A rare opportunity to join award-winning film editor Niels Pagh Andersen and director Joshua Oppenheimer as they discuss the editing process in documentary film, including how they worked together on THE ACT OF KILLING and THE LOOK OF SILENCE. As a prelude to the launch of Niels’s ground-breaking new book Order in Chaos: storytelling and editing in documentary film, which reflects on processes, methods, collaborations, and insights from a long and distinguished career as a film editor, Niels and Joshua open up, for the first time, their playful, feverish process to a wider public.

This dialogue is the third in a series of events hosted by the Documentary of the Imagination research project at CREAM (Centre for Research and Education in Arts and Media) at the University of Westminster. The project is led by Joshua Oppenheimer and Rosie Thomas and funded by the Arts and Humanities Research Council (AHRC). The event is co-hosted by Bertha DocHouse, Doc Society and CPH:DOX.

Niels Pagh Andersen is editor of more than 250 films, including Joshua Oppenheimer’s modern classics The Act of Killing and The Look of Silence. Other credits include Jan Troell’s Everlasting Moments, Ai Weiwei’s Vivos and Human Flow, Jennifer Fox’s Flying: Confessions of a Free Woman, Pirjo Honkasalo’s 3 Rooms of Melancholia and Concrete Night. He is the 2005 recipient of Denmark’s most prestigious award in documentary filmmaking, the Roos Prize. In 2012, he became Professor at The Norwegian Film School and has just completed a book on film editing, Order in Chaos – Storytelling and editing in documentary film. The book is based on decades of extensive artistic research and will be launched on November 21st at this year’s edition of the International Documentary Film Festival Amsterdam (IDFA).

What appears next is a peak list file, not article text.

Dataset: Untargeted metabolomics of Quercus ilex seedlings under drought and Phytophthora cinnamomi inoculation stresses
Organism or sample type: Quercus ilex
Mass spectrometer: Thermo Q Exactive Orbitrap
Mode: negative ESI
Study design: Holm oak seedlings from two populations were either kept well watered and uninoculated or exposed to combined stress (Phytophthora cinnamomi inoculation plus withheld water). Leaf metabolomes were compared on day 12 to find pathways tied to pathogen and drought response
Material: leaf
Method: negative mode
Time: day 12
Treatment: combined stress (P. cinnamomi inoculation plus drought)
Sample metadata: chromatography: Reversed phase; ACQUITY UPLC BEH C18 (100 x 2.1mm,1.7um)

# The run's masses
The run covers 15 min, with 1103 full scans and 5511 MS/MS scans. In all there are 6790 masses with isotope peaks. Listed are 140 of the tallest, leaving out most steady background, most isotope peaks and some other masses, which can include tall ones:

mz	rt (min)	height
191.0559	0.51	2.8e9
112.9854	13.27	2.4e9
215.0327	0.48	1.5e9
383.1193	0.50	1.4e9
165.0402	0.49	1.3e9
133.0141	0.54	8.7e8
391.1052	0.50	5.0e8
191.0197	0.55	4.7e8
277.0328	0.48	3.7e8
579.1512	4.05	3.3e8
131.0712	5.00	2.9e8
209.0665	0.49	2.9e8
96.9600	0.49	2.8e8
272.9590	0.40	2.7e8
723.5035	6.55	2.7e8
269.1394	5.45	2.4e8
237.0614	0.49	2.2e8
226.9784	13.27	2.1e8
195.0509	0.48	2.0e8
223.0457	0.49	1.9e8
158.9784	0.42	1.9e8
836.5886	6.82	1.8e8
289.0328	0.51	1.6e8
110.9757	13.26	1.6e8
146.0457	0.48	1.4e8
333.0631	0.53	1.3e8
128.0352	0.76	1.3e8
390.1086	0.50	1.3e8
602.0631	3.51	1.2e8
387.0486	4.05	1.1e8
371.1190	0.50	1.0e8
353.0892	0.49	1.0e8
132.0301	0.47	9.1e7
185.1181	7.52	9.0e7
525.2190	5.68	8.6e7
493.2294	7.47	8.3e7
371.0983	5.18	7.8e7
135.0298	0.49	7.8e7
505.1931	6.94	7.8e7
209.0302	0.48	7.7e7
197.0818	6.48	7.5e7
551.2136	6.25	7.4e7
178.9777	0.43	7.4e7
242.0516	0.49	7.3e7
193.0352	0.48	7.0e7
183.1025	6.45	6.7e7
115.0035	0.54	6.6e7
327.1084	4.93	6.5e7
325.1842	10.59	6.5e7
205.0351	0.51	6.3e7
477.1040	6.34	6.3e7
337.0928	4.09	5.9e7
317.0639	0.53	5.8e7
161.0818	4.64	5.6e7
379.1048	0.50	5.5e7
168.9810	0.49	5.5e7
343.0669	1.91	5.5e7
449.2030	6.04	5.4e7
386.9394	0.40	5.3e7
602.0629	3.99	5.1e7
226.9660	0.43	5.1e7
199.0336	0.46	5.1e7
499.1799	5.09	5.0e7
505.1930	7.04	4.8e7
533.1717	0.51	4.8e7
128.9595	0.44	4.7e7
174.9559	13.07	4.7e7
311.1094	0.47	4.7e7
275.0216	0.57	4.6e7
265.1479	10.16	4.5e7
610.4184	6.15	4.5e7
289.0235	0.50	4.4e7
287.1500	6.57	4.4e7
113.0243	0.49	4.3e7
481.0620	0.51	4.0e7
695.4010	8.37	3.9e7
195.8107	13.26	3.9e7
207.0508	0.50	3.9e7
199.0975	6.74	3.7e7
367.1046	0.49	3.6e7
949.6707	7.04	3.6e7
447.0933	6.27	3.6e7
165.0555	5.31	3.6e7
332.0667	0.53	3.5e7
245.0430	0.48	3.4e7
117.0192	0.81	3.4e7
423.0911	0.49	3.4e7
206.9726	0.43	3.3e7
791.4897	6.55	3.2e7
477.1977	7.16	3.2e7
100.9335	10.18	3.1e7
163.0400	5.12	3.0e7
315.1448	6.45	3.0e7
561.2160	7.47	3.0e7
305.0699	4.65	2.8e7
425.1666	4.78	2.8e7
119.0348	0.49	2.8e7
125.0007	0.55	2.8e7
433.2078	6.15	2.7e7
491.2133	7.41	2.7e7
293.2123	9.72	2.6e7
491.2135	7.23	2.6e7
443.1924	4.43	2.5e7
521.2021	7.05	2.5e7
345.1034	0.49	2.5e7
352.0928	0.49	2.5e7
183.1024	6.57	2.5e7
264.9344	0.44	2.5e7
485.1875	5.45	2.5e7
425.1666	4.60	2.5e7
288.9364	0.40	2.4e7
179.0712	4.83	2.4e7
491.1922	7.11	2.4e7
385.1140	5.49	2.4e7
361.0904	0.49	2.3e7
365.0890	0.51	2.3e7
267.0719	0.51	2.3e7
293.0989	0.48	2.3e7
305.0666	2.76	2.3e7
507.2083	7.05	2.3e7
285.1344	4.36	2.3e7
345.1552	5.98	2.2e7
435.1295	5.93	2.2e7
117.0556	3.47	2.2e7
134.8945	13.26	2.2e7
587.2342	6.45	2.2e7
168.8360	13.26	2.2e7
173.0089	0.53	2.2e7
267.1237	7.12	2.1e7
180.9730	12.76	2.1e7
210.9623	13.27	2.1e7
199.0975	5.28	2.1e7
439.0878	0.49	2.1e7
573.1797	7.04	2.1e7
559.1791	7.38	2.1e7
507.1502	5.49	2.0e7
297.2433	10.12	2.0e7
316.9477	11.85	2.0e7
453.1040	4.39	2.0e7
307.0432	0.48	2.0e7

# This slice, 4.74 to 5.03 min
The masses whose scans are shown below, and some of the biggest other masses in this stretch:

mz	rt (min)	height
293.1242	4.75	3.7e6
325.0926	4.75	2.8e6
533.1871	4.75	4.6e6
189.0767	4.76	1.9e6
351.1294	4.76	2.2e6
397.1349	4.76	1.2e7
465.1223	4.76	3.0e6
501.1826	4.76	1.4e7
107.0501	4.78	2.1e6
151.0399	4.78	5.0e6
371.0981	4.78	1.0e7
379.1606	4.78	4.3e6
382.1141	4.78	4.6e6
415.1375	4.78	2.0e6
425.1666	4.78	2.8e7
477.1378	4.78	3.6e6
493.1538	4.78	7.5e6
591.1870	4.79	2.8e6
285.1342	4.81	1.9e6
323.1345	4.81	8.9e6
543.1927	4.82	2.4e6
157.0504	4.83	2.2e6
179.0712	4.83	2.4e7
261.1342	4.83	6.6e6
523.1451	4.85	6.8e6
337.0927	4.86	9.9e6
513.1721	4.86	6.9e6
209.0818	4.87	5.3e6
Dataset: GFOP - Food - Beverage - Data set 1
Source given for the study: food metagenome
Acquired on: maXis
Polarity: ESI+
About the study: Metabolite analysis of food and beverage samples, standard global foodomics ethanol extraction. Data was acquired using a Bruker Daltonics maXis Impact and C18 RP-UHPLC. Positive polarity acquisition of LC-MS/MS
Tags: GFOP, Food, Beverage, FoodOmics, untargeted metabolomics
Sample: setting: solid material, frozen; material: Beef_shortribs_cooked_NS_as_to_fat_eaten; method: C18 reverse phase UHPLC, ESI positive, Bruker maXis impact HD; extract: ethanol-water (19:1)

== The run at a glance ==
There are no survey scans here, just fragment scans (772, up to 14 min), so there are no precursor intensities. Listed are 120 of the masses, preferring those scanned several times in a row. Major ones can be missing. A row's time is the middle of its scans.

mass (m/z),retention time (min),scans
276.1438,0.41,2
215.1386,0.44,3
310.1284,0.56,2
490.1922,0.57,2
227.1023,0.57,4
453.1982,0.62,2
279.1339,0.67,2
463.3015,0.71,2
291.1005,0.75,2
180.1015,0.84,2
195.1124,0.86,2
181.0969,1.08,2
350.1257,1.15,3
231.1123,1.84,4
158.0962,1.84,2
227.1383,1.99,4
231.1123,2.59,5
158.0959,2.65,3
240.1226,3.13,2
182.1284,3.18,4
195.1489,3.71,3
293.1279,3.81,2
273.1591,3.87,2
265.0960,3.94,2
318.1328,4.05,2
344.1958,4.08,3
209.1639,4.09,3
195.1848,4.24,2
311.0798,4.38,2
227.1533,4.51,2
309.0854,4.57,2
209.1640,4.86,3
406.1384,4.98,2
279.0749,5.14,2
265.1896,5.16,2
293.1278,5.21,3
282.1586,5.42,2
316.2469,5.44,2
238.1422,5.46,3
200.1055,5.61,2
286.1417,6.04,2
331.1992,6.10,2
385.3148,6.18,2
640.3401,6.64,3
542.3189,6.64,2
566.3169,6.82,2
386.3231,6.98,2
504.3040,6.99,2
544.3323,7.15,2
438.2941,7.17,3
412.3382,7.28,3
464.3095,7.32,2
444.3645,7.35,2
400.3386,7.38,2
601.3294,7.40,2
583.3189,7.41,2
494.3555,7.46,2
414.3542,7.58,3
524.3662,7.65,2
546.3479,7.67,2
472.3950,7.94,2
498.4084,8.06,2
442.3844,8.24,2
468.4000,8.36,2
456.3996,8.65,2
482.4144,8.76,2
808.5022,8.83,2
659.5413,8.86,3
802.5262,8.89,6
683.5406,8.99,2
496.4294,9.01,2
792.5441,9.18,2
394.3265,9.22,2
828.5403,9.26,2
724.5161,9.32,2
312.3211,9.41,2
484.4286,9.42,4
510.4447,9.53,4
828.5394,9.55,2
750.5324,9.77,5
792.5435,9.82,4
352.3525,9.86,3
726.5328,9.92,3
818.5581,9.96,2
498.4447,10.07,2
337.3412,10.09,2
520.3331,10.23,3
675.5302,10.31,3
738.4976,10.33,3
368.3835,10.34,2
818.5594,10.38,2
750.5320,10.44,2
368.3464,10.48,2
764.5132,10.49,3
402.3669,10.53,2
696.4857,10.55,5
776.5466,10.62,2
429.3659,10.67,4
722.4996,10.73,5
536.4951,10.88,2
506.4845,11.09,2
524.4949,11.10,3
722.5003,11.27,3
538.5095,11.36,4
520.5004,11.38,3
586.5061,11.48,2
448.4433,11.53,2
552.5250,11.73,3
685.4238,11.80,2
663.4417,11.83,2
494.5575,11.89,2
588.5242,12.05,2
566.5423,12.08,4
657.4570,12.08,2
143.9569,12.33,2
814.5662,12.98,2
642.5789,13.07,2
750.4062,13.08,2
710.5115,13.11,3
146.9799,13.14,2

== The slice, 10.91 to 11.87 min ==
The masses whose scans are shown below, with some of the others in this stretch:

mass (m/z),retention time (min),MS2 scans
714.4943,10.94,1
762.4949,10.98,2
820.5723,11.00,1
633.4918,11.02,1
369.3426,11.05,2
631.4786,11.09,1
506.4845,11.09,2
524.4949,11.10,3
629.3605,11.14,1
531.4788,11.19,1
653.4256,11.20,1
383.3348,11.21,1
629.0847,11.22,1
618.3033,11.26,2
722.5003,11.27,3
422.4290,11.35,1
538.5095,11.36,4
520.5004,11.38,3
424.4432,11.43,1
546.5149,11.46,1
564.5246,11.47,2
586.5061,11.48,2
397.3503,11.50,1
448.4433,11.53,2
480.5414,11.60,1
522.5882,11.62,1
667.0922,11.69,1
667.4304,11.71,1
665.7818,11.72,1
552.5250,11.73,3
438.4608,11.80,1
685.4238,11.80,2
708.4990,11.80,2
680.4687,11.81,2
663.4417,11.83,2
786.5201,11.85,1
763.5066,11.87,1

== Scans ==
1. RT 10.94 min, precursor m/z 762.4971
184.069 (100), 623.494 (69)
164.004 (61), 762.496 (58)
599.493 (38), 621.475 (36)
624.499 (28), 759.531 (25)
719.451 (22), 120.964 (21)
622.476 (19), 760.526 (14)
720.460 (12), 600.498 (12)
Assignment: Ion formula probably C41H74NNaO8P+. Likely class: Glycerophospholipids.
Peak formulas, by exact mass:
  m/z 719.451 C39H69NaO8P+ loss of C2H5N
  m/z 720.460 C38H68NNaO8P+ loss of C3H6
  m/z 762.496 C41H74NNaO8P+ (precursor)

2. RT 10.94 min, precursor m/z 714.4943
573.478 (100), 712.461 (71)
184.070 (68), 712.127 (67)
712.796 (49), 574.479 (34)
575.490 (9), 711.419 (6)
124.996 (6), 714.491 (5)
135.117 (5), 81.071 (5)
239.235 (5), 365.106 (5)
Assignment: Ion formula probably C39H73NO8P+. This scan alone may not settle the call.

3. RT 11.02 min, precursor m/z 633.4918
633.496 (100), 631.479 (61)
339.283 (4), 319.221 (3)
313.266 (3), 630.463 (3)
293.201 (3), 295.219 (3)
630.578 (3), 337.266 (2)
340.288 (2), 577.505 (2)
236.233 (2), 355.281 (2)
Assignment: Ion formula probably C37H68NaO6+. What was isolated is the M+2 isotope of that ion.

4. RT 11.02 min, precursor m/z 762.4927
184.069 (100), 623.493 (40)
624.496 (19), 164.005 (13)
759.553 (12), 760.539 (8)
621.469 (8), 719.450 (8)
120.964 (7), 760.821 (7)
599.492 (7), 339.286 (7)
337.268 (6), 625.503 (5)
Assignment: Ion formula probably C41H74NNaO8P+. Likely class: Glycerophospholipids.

Joshua Oppenheimer’s debut feature film, The Act of Killing (2014 Oscar® Nominee for Best Documentary), engages with active participants in the Indonesian mass killings of 1965-66. It was named Film of the Year in 2013 by the Guardian and the Sight and Sound Film Poll, and won 72 awards, including a European Film Award, a BAFTA, an Asia Pacific Screen Award, a Berlinale Audience Award, and the Guardian Film Award for Best Film. His second film, The Look of Silence (2016 Oscar® Nominee for Best Documentary), also set in Indonesia, premiered at the Venice Film Festival, where it won five awards, including the Grand Jury Prize. Since then, it has received 72 awards, including an Independent Spirit Award and a Gotham Award. The two films have helped transform Indonesia’s understanding of the most important event in its modern history – the 1965-66 genocide – inspiring a movement for truth, reconciliation and justice. Oppenheimer is Professor of Film at the University of Westminster.

The event is free but registration is required. Please register on Eventbrite.

Please note that registration for this event will end at 12pm (BST) on 3rd November. The event will be broadcast live on the Bertha Dochouse streaming site and the link will be emailed to all registered participants shortly after that time.